The common factor with all these athletes is that they were different and had a unique style or physical make up all of their own. If you go by what they textbook says they should not be able to do what they do.....but they do. Through working with great coaches who worked with their individuality rather than against it they were allowed to flourish. But it also poses this question - How many athletes have been taken down the wrong path because of either poor training choices or worse still because a coach or trainer tried to fit them into the tried and tested mold without making the best use of their unique individuality? In my opinion the number is high and never more so than in a highly technique based sport like swimming.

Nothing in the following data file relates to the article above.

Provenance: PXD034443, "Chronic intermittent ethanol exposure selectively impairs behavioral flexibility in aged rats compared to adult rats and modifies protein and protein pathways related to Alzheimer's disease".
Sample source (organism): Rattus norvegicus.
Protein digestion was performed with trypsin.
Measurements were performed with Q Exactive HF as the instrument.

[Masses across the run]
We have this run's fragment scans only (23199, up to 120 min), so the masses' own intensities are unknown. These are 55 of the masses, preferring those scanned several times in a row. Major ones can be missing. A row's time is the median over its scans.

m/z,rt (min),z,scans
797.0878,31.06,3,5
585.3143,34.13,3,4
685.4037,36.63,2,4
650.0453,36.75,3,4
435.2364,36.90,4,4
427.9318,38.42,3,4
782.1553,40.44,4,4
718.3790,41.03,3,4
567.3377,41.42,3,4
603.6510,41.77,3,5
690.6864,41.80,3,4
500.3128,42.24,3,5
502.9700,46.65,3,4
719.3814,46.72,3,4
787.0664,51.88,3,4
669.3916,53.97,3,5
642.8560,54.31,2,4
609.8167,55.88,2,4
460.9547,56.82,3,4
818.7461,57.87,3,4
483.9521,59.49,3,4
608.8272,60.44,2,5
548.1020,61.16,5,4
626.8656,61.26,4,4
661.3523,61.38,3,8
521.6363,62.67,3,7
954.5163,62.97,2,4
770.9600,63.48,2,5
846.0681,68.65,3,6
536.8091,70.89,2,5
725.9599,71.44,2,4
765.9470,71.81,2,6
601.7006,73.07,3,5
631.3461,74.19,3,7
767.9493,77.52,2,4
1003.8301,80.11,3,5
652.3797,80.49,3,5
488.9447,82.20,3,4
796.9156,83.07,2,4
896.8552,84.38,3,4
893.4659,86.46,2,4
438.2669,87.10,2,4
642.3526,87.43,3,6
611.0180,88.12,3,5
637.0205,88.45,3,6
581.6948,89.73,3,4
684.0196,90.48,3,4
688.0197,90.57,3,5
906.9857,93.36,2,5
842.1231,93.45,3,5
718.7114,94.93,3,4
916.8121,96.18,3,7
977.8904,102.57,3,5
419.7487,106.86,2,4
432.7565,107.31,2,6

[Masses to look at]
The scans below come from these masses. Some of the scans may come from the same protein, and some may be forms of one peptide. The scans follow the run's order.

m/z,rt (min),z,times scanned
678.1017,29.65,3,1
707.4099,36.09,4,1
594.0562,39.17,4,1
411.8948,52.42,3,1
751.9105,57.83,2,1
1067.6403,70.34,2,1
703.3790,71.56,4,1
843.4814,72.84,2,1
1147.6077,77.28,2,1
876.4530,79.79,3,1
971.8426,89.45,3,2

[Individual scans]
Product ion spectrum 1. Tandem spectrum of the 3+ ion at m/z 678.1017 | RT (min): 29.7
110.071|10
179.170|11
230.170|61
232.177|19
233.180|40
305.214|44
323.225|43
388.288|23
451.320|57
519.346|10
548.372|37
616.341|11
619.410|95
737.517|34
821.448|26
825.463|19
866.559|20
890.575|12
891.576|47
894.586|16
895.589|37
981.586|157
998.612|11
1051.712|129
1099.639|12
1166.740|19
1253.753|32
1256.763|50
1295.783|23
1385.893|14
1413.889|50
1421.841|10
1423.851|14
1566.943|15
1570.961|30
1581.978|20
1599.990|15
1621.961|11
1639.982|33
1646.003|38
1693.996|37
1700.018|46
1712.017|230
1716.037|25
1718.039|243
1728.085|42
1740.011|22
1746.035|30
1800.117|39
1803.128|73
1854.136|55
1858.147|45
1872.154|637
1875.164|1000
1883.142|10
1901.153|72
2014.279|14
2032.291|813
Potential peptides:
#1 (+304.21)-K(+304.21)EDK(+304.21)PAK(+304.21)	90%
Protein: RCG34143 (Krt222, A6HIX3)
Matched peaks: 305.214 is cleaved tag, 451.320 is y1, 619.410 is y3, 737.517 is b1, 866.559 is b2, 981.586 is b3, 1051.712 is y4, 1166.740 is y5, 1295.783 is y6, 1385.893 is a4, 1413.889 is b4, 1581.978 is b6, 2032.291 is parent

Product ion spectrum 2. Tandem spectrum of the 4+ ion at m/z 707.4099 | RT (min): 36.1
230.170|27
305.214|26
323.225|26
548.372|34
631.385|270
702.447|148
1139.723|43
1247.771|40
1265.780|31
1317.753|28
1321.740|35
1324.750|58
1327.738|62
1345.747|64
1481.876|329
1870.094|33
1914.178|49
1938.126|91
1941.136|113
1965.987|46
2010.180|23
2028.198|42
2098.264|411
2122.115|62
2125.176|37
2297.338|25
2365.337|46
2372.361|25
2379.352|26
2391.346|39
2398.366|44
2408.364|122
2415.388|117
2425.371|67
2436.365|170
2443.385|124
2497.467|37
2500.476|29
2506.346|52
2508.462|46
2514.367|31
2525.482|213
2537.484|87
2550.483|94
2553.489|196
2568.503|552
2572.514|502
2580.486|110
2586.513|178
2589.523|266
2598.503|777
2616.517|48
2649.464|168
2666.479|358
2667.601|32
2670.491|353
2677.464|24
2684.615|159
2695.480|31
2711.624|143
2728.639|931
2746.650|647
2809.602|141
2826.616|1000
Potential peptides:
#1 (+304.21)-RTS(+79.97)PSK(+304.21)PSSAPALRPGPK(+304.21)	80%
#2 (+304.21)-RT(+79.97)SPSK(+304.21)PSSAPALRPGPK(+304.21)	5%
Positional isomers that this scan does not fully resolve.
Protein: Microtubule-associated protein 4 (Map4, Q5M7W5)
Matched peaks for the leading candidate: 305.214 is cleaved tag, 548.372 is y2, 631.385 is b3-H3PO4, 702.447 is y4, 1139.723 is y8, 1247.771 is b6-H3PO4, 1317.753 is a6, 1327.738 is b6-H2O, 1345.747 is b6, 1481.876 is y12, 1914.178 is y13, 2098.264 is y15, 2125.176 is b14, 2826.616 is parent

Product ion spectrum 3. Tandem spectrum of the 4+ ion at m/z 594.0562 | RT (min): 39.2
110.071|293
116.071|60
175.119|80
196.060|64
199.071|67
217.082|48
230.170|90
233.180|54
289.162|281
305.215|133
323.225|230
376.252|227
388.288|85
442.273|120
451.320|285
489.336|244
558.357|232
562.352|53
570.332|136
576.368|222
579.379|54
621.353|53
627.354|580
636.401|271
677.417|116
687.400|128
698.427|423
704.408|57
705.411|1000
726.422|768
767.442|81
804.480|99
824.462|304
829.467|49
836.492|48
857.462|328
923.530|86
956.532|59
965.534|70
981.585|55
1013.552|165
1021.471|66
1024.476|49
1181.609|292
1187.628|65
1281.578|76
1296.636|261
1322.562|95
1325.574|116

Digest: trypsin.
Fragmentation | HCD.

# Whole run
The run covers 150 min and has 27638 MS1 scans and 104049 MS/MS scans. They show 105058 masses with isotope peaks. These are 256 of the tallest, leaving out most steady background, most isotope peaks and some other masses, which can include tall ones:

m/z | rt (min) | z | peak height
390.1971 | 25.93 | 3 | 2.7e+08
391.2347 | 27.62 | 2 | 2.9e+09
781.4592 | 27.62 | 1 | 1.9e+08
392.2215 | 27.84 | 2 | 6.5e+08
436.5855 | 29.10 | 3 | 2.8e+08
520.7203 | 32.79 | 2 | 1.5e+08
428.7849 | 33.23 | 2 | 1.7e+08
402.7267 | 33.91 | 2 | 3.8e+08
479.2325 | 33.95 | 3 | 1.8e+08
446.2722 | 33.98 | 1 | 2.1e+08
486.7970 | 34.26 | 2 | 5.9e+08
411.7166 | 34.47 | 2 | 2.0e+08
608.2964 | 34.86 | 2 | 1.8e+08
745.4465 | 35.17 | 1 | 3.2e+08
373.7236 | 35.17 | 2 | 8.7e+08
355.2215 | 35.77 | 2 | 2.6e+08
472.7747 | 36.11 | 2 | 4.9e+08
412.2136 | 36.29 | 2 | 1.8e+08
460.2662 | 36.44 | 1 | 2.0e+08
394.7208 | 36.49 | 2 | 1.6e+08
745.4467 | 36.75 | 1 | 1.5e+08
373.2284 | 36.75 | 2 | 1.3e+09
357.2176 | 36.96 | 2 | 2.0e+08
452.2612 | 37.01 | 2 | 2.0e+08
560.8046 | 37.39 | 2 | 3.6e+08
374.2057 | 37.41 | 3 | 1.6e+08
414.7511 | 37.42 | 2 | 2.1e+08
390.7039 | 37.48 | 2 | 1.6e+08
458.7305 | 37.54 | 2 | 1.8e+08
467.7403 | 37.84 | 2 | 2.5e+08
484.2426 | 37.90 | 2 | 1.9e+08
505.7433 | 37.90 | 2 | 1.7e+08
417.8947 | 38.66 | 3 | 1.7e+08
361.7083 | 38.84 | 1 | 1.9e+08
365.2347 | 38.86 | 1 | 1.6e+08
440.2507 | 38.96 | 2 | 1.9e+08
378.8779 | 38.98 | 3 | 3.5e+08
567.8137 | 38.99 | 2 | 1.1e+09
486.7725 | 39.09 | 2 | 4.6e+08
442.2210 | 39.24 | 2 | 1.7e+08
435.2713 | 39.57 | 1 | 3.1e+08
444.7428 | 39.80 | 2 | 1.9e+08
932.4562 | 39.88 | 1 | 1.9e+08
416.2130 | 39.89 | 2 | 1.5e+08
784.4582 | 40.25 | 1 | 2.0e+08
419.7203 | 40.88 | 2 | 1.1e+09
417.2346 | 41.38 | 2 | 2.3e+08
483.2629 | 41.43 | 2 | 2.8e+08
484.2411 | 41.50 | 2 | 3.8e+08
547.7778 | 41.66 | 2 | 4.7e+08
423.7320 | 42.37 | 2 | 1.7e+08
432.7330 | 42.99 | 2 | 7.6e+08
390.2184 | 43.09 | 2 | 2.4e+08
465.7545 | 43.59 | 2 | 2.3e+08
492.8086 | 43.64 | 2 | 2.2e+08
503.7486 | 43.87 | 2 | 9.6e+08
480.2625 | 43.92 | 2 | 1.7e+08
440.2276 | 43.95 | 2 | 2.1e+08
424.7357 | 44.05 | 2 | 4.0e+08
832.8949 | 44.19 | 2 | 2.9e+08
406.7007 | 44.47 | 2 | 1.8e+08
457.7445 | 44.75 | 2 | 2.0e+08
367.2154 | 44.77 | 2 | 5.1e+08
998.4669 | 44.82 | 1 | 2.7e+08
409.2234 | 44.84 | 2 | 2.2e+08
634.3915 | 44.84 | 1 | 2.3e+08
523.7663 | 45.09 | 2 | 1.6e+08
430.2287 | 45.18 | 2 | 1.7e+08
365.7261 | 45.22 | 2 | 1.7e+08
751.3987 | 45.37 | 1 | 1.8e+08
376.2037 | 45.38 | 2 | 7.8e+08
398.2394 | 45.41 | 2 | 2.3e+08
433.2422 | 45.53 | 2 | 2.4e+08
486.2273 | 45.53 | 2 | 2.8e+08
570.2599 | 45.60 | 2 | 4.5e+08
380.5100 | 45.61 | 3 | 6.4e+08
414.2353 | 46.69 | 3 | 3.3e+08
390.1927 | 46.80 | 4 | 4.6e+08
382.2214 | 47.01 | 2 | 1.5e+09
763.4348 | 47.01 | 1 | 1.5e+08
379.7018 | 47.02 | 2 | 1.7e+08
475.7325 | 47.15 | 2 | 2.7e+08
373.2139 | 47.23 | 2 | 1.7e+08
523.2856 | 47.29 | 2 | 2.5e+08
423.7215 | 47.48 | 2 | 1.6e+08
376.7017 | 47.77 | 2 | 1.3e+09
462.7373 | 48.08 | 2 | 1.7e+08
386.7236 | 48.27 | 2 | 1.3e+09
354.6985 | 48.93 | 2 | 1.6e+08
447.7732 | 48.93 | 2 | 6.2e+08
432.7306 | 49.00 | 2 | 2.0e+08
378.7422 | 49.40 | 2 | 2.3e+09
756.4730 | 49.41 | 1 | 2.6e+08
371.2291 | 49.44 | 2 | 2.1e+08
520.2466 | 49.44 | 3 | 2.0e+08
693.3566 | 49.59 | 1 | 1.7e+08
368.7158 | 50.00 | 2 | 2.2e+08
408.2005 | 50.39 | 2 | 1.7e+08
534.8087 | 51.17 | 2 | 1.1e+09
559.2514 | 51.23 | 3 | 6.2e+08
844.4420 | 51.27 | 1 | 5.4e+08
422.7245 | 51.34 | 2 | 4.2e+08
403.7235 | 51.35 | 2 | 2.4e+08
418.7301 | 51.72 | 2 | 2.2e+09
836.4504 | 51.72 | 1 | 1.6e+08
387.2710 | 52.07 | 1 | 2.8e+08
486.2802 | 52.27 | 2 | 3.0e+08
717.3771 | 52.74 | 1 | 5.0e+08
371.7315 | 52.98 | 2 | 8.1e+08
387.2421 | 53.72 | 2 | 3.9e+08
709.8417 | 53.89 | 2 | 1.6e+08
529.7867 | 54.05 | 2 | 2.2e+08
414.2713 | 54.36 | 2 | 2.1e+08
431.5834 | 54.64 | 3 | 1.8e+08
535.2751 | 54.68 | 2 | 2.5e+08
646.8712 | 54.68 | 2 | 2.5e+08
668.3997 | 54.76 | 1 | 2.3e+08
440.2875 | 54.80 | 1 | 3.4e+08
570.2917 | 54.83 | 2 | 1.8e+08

Swimming is without question one of the sports where you see the largest variation in swim styles and technique, both in the pool and in the open water.  It never ceases to amaze me how you can have 2 great athletes who can swim the same time for a certain distance but their stroke style and technique can be worlds apart. In this scenario you might have a conventional swimmer and a non conventional swimmer, the conventional usually being considered the "prettiest" most graceful style of stroke and the unconventional swimmer being considered the ÒmessyÓ less refined style of stroke. Yes there are huge differences within their style of swimming but both are equally effective in getting from point A to B. Does this make one style better than the other? or should common sense prevail and say that each style is suited to a certain type of athlete with certain characteristics that allows him/her to perform at their best.